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Letters

Label fish imports to restore consumer confidence

Fishermen offloading their catch
Fishermen offloading their catch. FILE PHOTO | NMG 

Kenya imports an incredible 22,000 tonnes of Chinese fish every year. The fish, mainly tilapia, is then cheekily mixed with local harvests, and sold to unsuspecting consumers. What a fishy enterprise this is!

Indeed, no retailer admits their stocks are Chinese fish, and this is for a reason. Fish from China is suspect.

That is why the State has to establish robust traceability to differentiate the fish for consumers. Coding and labelling of fish, and monitoring its movement from pond to plate, will save most Kenyans from falling into the trap of buying what can be toxic.

Last year, The East African newspaper commissioned lab tests on tilapia from China. Fish from China was found to be contaminated with heavy metals such as lead, mercury and copper, residues that were way above acceptable thresholds.

But this should not come as a surprise. In 2008, an infant formula in China was found laced with melamine. It caused deaths while 54,000 others were hospitalised. The scandal prompted 11 countries to terminate dairy imports from China.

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Still, it would be naïve to imagine that Kenya can ban fish imports. In any case, authorities argue we have a deficit. Further, Kenya lacks the muscle to indulge in stringent protectionist policies for such a trade war can leave us with a bloody nose.

But we cannot subject everyone to dangerous food in the name of market demands. In streamlined markets, and with an increasingly discerning consumer, product differentiation is critical.

We need fish labelled ‘Tilapia from China’ or ‘Tilapia from Lake Victoria’.... Traders too must declare the origin of the fish. A strict traceability regime will restore consumer confidence. It will also boost farmers and fishermen keen on ethical production.

And the labelling for traceability is not a new idea. All the countries in the Organisation for Economic Cooperation and Development (OECD) have established vibrant mechanisms that ensure only sound fish enters their territories. Fishmongers are under obligation to declare origins.

In some instances, well established and properly run farms take pride in their produce that they make sure it is clearly labelled. We need such.

This means that consumers can have choices. Those who are comfortable with the imports can do so. In any case, fish from China is cheaper. The rest will also choose what to consume, notwithstanding the high price.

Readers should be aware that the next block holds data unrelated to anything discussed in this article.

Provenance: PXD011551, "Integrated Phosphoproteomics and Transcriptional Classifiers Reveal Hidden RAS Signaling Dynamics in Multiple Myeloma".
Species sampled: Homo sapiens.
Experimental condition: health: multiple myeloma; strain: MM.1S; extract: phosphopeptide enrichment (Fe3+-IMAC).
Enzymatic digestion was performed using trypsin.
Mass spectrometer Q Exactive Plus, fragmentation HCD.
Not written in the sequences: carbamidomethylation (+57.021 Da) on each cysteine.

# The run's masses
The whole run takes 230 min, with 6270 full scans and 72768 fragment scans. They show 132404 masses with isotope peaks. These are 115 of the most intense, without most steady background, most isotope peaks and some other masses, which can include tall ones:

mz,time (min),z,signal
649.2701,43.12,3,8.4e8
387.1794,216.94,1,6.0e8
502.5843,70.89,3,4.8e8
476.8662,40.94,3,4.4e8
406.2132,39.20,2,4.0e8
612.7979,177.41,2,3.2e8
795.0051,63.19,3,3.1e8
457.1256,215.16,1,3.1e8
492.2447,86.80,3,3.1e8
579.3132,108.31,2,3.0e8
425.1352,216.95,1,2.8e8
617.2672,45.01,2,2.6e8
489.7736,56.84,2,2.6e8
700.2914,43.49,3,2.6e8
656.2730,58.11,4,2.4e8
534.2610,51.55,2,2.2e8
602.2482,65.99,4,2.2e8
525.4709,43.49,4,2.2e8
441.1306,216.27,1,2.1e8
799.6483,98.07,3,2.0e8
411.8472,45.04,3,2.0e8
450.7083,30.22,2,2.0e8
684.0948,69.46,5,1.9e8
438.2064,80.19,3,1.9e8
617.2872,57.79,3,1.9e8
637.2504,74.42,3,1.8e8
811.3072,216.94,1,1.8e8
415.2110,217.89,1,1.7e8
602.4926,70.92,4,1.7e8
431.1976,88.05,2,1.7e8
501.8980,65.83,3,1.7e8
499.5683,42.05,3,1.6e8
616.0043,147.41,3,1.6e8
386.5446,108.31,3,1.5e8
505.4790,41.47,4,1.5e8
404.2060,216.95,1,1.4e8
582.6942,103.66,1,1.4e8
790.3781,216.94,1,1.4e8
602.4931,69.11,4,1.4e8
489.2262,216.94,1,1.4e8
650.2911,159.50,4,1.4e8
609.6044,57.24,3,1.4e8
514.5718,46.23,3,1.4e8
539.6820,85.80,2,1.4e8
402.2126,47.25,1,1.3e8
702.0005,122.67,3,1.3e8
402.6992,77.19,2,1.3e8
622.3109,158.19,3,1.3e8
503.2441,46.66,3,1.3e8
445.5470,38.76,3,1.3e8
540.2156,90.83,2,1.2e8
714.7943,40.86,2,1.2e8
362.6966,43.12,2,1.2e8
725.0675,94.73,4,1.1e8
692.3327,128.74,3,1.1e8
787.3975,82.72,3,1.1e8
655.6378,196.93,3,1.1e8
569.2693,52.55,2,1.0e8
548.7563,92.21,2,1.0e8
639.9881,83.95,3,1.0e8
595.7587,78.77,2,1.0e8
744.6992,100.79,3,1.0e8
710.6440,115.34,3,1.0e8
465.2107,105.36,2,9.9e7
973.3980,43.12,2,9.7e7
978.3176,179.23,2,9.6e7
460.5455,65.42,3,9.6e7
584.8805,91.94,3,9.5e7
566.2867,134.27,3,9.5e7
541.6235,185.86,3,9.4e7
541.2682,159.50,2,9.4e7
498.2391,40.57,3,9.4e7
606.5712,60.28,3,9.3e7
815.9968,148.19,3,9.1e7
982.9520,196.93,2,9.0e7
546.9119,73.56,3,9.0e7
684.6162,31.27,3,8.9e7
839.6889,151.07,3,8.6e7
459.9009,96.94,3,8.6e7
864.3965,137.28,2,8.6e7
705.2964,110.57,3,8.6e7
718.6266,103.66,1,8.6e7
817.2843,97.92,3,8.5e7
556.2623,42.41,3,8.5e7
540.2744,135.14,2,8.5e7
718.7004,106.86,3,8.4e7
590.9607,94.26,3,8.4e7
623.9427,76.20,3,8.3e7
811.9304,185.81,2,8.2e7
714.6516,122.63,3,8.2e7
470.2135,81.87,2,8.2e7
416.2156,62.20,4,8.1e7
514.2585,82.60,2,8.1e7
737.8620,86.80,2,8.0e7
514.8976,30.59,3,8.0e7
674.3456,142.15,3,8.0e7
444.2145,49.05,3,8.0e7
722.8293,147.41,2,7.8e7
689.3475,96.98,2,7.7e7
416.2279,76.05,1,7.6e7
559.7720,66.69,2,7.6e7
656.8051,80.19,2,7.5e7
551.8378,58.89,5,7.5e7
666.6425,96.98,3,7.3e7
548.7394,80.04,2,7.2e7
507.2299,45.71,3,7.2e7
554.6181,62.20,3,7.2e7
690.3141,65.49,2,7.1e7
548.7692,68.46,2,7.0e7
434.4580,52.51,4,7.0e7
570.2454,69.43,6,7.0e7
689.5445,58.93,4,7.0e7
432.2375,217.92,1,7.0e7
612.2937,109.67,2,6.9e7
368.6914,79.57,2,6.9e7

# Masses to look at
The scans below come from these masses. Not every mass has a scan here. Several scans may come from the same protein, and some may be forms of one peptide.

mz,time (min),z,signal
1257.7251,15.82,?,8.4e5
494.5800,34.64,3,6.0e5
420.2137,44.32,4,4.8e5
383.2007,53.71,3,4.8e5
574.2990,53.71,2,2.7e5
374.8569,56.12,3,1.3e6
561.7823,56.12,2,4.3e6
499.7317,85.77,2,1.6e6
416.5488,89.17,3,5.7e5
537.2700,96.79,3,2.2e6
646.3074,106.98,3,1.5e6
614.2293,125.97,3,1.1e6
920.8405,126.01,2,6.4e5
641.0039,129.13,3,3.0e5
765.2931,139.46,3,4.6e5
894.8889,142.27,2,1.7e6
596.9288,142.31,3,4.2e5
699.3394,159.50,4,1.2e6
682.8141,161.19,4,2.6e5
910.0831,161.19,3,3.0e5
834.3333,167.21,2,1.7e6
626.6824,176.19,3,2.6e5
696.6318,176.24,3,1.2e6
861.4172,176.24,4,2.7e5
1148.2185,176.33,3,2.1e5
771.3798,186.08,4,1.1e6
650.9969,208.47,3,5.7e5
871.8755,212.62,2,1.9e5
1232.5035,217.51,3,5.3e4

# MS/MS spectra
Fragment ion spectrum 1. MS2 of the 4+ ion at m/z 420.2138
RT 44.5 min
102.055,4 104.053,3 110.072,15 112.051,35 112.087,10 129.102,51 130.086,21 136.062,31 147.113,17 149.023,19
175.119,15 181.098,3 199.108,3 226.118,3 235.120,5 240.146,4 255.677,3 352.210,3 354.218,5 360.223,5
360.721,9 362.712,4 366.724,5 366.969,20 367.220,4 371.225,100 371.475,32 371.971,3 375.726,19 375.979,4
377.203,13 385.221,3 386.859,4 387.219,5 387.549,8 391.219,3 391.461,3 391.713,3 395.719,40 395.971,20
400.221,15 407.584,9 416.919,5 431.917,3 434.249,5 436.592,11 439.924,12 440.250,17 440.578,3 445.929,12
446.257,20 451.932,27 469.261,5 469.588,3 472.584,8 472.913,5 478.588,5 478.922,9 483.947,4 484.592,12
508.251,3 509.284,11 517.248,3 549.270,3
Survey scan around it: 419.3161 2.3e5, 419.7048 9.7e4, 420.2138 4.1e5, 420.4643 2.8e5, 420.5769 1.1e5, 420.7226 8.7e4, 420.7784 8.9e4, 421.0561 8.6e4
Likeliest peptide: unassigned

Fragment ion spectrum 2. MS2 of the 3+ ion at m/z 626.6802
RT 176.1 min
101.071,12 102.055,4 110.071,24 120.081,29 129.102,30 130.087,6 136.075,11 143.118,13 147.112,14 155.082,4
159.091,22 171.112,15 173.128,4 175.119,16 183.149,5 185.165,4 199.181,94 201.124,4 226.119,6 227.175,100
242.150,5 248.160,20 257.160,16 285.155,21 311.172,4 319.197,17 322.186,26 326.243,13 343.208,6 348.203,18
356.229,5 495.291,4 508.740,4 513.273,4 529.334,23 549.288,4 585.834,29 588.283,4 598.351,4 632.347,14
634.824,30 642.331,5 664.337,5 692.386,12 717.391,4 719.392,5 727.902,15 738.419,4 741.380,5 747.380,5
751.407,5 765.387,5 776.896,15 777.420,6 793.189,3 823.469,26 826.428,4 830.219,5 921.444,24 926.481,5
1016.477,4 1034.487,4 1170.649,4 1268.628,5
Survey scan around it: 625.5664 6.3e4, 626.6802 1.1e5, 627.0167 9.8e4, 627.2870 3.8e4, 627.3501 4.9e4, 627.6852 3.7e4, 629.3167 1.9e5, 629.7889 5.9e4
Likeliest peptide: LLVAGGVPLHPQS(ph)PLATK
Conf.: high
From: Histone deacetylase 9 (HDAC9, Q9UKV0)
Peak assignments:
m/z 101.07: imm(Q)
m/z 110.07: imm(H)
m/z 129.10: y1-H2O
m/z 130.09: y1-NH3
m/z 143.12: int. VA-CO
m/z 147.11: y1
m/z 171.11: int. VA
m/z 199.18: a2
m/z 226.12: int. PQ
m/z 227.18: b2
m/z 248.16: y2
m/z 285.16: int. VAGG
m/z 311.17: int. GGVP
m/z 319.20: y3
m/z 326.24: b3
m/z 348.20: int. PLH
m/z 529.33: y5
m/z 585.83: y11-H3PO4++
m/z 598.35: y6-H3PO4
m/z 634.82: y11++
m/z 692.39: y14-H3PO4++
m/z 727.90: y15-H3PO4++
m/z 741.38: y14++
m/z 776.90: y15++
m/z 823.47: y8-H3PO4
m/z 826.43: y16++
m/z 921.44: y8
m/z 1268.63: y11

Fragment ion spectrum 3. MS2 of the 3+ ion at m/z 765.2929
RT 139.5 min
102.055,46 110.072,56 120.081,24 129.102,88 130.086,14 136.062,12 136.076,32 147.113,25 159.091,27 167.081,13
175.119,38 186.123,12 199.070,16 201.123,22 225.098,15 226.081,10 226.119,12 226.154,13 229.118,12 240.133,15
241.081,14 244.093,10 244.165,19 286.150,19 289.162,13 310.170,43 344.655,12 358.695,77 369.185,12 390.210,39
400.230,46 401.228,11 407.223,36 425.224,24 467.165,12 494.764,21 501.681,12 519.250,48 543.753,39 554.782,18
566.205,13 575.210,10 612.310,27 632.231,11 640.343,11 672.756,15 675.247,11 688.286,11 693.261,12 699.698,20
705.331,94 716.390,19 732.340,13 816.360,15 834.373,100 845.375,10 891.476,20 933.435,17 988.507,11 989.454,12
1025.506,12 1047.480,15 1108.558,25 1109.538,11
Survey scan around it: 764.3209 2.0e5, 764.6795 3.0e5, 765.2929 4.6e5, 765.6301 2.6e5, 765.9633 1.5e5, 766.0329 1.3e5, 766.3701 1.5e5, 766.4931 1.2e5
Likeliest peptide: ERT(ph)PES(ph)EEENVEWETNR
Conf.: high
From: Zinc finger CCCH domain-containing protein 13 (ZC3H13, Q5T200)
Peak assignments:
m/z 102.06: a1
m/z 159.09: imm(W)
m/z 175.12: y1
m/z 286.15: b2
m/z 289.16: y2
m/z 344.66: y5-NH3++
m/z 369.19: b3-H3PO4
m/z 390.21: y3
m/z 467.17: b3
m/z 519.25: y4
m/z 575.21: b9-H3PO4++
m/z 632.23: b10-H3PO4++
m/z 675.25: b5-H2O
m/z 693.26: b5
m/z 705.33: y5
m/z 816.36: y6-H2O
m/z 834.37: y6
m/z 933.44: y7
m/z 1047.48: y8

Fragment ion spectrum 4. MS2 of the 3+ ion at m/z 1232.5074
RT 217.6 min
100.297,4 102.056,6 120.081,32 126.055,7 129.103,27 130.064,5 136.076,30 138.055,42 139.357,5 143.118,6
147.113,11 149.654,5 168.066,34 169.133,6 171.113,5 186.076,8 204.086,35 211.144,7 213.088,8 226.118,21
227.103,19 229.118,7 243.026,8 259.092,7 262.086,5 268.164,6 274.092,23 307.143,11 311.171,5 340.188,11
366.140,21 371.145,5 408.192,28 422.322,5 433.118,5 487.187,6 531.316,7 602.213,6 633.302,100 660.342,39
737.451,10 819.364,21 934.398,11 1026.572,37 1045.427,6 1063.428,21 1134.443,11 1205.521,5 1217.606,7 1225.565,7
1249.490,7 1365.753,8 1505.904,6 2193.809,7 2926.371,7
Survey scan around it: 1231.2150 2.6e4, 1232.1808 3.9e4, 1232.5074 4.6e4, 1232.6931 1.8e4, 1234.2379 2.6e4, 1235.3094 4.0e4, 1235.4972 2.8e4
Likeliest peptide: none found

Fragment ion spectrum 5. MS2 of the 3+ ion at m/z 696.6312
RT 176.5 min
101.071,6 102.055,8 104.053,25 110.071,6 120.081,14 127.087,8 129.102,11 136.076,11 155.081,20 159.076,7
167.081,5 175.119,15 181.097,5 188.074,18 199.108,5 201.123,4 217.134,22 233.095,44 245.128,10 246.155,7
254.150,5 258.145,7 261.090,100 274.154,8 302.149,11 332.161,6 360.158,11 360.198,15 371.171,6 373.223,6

But mixing the fish is unethical and immoral.

But the traceability should not be limited just to Chinese imports. Even local fish production doesn't necessarily pass the integrity test. Tilapia from fishponds is susceptible to contamination, too. Pesticides, fertilisers or industrial effluent easily twist their way into the ponds and ultimately to the plate.

Sadly, even with improved knowledge on traceability, we still consume foods as if they come from the same ethical sources. This is absurd.

It’s also criminal negligence on the part of authorities.

Indeed, sound regulatory regimes are critical to ensure the safety of citizenry. Inspection of source, codification and strict surveillance of the fish value chain is the bare minimum we expect if the integrity of our health is paramount.

Apart from the fish killing us softly, the imports will bog down the local fish industry. China, it’s important to know, has established mega fish farming of industrial scales. It’s the source of about 70 percent of global fish needs.

The trouble is China knows its markets. While exports to the USA, European Union and other strict jurisdictions strive to meet the best quality standards, those for Africa are hopeless. We have seen this in electronic products.

The tilapia in your plate is no different. Most likely it comes from provinces notorious for contaminated sea farms.

Enjoying economies of scale, China will easily crash our local producers. That will be a savage ironic disaster for a country that recently hosted a Blue Economy conference.

But mitigation lies in robust quality regulation and consumer education. An informed consumer is an empowered one.

Food should be ethically and sustainably produced. Therefore, information about the source, and the entire value chain should be made available to the consumer.

Eric Wamanji, Public Relations and communication adviser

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